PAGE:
“They just don’t like people having fun!” she said.
But Marion Maddox reminded us that many Christians are far more moderate than the noisy fundamentalists and share our views on many of these issues. We need to build coalitions with them, she said. The Australian Christian Lobby does not speak for Australian Christians.
Maddox said that although the ACL talks as if it is a peak body, it is a private company with no organisational members.
“I’d bet its constituency is smaller than the number of people in this room,” she said.
Maddox noted that statistics consistently show that most Christians support same-sex marriage and abortion.
Dick Gross jumped on one of my hobby horses in criticising the moderate churches for not being more vocal in condemning the ACL and distancing themselves from its extremist views.
Maddox said that many were trying but their media releases weren’t being picked up. I’m not sure I completely buy that excuse. There was plenty of publicity when the Victorian Council of Churches issued a statement against the ACL last year. Let these other moderates stand up and be counted.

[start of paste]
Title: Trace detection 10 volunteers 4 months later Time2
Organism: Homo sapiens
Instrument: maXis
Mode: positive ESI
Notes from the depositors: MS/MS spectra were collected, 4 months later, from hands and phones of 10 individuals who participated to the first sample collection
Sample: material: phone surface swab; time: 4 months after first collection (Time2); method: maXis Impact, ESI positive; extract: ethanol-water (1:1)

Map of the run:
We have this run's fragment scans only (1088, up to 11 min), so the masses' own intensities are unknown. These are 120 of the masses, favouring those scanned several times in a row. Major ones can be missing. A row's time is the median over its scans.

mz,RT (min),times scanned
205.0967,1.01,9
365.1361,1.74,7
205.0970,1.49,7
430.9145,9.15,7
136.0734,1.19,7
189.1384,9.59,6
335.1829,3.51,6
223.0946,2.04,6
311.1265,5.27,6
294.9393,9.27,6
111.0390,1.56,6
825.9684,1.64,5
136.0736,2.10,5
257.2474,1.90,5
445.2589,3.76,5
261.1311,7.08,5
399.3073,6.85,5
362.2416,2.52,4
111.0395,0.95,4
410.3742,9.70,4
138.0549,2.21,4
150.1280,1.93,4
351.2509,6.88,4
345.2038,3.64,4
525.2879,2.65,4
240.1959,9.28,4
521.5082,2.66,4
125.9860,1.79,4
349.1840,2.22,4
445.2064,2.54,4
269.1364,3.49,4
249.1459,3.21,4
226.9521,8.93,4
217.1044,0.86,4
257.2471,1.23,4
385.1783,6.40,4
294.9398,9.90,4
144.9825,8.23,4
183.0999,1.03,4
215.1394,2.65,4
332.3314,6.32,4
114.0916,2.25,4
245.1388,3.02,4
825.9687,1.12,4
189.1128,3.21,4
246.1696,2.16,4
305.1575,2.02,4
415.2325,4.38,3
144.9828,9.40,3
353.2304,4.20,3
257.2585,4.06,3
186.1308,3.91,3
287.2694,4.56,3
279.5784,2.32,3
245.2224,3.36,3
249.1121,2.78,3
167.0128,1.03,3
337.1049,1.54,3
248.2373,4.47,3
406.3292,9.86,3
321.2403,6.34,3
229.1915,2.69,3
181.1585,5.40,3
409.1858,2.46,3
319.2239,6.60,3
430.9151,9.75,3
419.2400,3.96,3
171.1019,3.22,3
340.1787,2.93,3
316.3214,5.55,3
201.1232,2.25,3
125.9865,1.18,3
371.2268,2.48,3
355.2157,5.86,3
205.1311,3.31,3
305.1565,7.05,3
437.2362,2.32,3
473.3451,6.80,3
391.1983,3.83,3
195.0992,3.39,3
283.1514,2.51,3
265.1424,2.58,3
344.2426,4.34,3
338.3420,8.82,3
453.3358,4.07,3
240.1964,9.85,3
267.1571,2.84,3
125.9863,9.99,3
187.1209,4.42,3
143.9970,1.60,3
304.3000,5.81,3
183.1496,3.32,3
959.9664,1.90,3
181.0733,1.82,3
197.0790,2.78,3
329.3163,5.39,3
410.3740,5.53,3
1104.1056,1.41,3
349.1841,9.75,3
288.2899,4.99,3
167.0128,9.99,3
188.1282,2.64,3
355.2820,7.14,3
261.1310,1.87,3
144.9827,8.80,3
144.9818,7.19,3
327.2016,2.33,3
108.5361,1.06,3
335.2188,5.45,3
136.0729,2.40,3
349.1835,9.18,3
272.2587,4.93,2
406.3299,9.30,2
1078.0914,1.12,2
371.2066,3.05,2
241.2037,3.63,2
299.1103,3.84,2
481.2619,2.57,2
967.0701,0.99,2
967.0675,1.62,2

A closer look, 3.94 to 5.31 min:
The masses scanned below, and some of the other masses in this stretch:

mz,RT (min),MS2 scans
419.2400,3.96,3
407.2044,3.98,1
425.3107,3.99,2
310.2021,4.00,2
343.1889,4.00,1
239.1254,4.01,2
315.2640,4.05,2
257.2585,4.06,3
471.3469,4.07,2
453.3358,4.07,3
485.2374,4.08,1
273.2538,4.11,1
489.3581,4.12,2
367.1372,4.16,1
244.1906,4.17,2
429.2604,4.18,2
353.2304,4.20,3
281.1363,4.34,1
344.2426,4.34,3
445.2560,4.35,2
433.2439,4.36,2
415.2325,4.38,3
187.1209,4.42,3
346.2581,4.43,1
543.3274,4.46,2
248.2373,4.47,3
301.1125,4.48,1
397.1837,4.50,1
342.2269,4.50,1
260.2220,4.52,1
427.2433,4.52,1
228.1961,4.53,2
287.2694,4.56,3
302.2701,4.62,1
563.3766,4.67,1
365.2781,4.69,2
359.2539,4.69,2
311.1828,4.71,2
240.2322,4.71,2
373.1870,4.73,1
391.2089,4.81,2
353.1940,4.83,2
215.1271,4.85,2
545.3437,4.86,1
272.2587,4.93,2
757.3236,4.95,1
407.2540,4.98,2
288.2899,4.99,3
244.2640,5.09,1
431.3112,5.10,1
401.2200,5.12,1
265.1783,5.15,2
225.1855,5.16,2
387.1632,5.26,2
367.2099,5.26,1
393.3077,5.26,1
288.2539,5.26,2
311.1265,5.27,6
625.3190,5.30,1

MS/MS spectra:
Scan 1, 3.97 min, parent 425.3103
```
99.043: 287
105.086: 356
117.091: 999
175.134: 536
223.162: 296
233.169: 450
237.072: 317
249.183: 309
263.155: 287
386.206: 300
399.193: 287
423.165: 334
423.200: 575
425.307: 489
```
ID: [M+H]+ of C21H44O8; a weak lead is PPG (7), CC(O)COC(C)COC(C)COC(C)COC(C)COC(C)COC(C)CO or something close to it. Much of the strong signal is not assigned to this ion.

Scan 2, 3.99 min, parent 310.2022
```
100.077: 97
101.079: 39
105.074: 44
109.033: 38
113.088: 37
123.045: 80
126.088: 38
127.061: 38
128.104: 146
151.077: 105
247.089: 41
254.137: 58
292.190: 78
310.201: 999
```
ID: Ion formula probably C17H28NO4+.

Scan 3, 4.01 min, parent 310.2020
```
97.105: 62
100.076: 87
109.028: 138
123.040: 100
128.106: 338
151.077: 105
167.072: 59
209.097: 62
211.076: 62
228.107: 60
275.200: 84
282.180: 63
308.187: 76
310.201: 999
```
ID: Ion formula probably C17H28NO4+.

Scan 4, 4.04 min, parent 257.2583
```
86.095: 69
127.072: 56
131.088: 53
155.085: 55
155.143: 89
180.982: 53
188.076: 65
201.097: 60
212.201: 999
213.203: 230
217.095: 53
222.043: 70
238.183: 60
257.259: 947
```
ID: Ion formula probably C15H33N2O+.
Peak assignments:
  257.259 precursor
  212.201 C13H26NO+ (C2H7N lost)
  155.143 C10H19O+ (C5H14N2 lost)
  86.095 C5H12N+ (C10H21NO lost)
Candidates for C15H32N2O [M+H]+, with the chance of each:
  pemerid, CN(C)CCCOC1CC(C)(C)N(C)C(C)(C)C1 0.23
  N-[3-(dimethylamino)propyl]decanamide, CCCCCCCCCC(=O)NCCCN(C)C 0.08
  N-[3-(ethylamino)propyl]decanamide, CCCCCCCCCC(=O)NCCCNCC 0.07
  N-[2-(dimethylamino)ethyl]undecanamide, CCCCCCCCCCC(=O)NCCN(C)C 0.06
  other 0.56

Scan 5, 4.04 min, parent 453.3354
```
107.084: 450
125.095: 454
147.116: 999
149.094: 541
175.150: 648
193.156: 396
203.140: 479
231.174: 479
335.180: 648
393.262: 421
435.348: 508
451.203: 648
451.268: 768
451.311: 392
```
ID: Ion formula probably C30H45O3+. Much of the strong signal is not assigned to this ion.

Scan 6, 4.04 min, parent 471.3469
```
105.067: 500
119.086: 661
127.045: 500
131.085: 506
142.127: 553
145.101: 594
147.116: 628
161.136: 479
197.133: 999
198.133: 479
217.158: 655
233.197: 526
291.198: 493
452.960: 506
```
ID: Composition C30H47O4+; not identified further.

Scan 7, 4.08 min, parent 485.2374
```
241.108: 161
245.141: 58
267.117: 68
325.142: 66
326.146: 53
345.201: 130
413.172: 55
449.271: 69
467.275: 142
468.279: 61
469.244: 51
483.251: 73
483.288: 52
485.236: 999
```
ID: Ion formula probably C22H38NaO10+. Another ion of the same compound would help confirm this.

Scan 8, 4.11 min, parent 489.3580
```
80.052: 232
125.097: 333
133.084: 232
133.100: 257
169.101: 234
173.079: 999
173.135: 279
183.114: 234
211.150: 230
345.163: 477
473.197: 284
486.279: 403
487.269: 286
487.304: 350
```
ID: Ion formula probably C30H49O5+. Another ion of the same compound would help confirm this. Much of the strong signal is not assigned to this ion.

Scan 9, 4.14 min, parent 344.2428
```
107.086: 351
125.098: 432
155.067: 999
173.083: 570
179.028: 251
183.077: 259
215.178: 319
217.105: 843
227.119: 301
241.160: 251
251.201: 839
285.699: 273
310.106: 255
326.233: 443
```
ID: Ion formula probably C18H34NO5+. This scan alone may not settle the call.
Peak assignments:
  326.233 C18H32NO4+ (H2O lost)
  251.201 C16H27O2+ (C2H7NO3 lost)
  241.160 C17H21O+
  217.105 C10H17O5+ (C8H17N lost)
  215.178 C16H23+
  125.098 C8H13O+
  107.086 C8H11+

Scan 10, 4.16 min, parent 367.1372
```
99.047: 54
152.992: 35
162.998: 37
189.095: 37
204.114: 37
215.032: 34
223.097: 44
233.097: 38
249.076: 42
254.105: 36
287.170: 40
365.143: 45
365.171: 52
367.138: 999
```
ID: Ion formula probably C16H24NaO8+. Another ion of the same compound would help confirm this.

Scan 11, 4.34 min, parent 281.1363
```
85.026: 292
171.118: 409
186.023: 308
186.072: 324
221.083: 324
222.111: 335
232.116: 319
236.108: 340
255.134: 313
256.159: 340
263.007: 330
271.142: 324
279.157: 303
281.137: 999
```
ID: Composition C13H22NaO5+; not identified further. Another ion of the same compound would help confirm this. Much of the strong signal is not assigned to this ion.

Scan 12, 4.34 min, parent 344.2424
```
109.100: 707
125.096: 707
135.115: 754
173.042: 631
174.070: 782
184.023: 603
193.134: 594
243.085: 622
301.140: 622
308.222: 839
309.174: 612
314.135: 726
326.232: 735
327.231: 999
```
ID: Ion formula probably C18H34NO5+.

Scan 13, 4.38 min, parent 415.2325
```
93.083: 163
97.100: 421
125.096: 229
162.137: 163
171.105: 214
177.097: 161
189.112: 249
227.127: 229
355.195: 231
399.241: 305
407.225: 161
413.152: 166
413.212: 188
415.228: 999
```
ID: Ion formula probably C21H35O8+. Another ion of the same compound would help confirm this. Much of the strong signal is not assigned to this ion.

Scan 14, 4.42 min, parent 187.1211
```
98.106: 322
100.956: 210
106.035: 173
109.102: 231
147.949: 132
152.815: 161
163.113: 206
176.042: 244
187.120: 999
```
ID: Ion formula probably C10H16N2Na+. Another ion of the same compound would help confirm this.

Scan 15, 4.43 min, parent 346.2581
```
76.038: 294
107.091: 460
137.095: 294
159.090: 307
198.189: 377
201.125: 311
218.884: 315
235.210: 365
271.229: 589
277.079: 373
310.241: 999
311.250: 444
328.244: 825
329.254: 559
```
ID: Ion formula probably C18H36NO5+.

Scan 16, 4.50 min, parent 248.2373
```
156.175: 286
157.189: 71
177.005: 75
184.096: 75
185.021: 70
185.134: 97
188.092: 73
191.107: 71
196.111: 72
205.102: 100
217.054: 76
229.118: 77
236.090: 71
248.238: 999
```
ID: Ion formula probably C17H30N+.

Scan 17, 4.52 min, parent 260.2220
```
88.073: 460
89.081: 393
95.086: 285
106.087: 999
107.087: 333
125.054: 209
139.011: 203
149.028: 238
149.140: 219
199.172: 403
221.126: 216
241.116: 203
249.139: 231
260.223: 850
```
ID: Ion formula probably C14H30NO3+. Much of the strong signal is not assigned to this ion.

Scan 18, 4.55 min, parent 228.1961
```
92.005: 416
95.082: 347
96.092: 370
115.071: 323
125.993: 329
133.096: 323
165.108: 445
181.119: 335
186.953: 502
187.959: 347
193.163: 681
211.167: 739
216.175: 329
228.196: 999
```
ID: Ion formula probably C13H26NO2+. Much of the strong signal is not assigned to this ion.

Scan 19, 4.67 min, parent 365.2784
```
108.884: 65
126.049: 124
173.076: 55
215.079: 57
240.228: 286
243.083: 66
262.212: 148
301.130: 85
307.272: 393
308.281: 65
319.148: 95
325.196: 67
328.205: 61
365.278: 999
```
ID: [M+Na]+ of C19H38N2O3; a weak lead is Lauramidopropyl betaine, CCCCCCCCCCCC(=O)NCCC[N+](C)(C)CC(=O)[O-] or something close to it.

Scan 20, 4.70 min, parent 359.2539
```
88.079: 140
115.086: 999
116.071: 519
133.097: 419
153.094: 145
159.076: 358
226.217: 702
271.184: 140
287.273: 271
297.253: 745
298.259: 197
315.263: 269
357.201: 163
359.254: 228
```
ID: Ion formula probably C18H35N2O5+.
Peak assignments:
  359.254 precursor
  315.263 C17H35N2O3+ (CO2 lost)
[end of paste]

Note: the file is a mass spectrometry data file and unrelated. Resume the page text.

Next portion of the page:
Greens MP, Colleen Hartland said that politicians were wrong to be frightened of ‘rocking the boat’ by supporting progressive issues.
Marion Maddox noted that, contrary to what the ACL would have politicians believe, people in churches don’t generally vote as a block.
“I’m winning on the strength of my support for those issues,” she said. The electorate is ‘for’ these things, not against them. Politicians are far too scared of these lobbying organisations. They need to listen more to the people.
“I don’t find the Australian Christian Lobby powerful,” she said, “I think they’re pretty pathetic.”
Former politician, Dick Gross said that, politically, we have to learn how to leverage off minority positions. We need to consider that we have quite a lot of power. He agreed that Christianity needs to ‘own up’ to its outliers. To name them and distance itself from them – just as atheists need to do the same with those who claim to (but don’t) speak for our community.